Audio description : open your ears…

Hi, how are you ? Today, I wanted to write a slightly different post…

Most of visually impaired people know about audio description because it has an important role to play in order to let people have access to audiovisual content. Want to watch a film or some TV Shows episodes at home ? Want to see a play in a theater or a football match ? Audio description allows visually impaired and blind people to follow what is going on on the stage, the screen or the field, to understand the plot, imagine the costumes and be aware of actions that they would have missed only by hearing the show without any help.

Audio describe ? Not that simple…

Sometimes, we would like to live audio describe something to help someone who does not see, but without any skill, our friend would shortly loose the details of the story, even the main message. To produce a worthy audio description, we need one or two authors (two is better) working together, improving each other’s part of the work, and then an actor (it’s better if it is a pro) records the voice in a studio, without talking above the music or dialogs, in which case it could ruin all the director’s work and intentions.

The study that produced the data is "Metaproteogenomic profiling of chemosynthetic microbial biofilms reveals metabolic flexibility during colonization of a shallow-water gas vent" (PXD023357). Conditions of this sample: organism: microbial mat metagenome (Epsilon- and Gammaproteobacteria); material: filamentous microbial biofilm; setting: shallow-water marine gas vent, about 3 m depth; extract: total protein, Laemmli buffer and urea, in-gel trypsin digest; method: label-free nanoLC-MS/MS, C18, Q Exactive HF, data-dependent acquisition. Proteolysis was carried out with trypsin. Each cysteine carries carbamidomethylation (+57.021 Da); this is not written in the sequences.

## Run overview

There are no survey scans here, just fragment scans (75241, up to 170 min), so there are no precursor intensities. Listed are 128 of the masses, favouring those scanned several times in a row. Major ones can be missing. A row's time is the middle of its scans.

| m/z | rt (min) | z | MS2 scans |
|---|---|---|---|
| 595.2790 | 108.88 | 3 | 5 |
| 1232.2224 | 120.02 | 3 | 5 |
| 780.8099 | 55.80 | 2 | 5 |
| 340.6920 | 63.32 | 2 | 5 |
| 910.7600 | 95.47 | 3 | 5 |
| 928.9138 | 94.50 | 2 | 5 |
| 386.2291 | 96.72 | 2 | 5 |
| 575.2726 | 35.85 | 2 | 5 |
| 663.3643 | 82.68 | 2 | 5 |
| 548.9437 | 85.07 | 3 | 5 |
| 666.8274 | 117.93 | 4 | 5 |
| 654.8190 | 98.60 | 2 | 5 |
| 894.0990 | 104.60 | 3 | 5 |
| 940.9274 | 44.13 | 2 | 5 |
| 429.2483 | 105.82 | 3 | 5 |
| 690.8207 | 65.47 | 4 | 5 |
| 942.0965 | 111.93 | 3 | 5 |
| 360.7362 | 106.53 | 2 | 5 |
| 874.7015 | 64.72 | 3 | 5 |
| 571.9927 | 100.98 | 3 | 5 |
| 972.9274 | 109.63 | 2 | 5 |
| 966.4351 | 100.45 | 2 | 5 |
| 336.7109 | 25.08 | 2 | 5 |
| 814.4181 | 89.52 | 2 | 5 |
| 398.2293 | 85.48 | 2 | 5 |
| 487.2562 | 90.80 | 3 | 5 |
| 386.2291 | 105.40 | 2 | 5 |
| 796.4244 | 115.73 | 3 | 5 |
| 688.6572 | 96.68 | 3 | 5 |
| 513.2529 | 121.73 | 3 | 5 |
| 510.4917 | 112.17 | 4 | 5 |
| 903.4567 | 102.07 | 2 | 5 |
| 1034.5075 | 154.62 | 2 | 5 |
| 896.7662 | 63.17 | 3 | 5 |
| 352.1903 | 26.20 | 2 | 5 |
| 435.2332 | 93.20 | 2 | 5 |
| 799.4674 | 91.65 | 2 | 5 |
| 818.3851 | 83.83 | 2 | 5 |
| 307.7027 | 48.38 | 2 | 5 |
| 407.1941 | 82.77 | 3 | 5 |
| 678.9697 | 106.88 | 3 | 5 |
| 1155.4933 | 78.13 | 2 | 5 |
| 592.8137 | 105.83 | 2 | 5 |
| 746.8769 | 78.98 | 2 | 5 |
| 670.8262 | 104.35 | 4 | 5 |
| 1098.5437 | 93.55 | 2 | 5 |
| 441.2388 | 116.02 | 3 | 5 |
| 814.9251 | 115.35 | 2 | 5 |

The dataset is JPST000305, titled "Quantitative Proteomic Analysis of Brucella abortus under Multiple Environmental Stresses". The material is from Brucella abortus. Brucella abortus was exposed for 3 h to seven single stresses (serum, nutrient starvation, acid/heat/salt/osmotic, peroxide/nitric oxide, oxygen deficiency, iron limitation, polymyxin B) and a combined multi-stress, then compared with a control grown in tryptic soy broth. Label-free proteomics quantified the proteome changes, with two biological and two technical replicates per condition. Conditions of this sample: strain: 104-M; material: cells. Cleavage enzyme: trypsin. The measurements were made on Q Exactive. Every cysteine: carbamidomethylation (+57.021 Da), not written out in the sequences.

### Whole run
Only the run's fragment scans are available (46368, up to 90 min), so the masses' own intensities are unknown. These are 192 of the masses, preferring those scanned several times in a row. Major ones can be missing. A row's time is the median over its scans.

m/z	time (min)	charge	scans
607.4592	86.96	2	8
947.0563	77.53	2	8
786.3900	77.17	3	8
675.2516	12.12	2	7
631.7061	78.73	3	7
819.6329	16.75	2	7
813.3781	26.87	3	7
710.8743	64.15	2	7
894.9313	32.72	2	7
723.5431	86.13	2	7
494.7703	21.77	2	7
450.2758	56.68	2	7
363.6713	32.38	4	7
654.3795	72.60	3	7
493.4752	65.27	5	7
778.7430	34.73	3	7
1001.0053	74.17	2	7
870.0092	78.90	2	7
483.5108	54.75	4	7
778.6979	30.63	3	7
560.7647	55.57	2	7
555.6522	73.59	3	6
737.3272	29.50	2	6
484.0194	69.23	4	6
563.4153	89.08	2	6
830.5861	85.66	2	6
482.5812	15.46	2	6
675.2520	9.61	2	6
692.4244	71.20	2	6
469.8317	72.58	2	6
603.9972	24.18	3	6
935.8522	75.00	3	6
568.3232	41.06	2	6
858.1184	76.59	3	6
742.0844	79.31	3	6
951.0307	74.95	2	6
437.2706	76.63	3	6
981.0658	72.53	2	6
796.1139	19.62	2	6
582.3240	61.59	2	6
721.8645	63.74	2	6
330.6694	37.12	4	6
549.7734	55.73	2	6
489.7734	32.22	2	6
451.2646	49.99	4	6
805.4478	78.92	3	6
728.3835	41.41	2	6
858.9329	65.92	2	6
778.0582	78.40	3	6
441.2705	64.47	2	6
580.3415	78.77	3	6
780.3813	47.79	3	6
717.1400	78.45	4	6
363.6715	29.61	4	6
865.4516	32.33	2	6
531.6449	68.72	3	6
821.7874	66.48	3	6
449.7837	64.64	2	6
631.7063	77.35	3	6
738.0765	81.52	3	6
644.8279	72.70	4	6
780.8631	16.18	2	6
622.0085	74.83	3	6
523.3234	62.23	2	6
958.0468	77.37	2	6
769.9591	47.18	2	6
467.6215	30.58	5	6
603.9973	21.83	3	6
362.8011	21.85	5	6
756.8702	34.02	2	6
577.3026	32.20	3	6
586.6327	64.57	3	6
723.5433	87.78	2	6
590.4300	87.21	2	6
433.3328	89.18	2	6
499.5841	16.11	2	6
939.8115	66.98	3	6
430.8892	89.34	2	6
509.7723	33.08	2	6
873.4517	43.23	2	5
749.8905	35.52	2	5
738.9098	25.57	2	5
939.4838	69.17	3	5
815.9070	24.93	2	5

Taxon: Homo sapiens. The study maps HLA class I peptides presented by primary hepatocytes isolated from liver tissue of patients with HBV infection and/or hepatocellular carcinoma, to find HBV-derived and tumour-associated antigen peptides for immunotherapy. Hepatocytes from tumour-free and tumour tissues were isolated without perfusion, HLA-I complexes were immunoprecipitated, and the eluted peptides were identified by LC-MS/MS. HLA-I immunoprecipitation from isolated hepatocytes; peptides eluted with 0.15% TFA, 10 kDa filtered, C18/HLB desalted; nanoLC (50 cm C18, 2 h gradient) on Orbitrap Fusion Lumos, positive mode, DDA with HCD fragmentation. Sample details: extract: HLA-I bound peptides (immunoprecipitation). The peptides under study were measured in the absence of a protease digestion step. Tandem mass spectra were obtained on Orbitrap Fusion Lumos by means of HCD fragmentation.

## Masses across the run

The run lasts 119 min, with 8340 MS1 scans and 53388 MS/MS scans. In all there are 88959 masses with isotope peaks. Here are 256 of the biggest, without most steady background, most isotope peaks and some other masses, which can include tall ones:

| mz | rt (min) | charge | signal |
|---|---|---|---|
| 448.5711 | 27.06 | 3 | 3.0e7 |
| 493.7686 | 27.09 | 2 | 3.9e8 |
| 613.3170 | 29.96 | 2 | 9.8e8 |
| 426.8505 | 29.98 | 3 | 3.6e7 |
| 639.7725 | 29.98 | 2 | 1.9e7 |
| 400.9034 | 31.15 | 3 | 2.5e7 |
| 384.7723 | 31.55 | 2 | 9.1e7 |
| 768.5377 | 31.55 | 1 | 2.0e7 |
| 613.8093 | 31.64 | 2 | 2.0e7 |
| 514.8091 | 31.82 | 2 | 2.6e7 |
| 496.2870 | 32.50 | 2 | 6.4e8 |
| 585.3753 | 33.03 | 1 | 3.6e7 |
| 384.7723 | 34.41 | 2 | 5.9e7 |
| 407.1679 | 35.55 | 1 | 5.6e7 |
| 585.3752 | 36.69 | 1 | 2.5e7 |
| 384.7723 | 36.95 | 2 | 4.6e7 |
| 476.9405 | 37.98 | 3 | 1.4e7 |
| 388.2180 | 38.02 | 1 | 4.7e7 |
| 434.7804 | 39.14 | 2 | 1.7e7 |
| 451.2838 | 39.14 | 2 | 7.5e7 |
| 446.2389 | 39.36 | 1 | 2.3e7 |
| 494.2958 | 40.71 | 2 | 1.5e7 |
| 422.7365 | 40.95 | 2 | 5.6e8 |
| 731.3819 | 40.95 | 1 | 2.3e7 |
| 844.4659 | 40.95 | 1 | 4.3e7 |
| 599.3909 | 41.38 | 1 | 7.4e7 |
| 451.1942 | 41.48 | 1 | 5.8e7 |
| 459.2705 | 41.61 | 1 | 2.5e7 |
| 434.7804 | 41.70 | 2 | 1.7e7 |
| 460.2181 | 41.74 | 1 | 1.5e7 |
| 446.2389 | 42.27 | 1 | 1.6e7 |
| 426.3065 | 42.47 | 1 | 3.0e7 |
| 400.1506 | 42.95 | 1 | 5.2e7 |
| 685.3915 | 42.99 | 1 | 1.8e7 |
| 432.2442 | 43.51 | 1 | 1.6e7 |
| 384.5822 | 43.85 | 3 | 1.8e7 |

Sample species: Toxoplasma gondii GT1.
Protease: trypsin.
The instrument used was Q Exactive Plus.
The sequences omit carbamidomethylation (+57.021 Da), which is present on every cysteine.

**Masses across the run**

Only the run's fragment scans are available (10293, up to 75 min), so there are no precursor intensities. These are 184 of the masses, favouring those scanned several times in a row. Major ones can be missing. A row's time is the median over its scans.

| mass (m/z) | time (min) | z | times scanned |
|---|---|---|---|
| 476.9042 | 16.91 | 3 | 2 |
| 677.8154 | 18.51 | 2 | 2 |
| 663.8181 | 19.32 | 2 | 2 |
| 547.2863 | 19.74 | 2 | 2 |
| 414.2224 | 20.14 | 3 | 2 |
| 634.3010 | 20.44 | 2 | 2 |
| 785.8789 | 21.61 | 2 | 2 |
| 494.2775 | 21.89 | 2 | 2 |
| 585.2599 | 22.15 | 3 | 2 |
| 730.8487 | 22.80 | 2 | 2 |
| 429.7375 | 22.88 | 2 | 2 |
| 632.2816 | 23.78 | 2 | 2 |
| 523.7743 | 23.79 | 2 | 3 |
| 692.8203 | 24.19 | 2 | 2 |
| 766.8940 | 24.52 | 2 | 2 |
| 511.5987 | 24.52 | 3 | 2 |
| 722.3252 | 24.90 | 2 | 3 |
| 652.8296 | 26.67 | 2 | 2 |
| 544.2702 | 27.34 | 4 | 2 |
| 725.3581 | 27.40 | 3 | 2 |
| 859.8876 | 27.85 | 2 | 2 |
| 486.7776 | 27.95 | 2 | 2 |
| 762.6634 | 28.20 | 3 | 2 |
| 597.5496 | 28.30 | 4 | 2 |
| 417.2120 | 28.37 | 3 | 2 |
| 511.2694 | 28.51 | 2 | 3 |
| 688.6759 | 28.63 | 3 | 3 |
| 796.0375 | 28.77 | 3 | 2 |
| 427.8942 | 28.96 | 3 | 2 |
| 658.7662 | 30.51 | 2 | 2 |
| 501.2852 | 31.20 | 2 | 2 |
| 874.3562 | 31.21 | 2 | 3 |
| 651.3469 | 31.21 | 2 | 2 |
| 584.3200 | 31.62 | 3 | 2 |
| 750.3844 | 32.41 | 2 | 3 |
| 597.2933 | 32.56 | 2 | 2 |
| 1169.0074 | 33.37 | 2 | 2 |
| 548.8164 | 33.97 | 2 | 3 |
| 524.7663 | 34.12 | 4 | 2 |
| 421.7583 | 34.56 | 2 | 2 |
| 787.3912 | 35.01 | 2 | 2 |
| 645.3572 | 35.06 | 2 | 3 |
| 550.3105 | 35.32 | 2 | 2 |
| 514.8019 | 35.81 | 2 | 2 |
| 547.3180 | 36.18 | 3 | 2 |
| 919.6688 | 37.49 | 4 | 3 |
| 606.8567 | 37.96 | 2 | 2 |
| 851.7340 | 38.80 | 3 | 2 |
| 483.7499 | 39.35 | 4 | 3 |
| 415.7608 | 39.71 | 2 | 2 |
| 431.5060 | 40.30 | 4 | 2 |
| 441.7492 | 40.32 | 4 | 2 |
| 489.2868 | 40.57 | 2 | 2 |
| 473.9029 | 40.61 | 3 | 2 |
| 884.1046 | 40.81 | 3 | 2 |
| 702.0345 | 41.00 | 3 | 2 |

For plays and matches, it is more of a “live” thing, but people are trained to do it and a lot of discipline and rigor are required.

Lack of money…

I do not know how it works in other countries, and I would be curious to read your opinion, but in Belgium, it is hard to enjoy a recent movie or a good TV Show because neither the film industry nor the television broadcasters have / want to give money to finance audio description. Things are starting to change but only for public channels, let’s just forget private channels !

Hopefully, as I said, things are starting to change…

And again, I would love to know how it goes in other countries (do not hesitate to leave a comment below) but I know that Netflix is offering audio described movies and TV Shows. I heard that Apple was also trying to improve that too for movies found on iTunes. In Switzerland, they created a mobile app called greta wich allows visually impaired people owning a smartphone to download the audio description on the app before going out for a movie or playing the DVD and tadaaaa… thanks to the microphone of the smartphone, the app “follows” the movie and offers the audio description in the person’s headphones.

I know that a lot of groups in Belgium, France or elsewhere are working hardly to enable us to have access to as many things as possible, and I would like to thank them for their work.

Thank you ! 



the sign indicating that an audio description of a show / movie is available

Posted in Culture, Well-being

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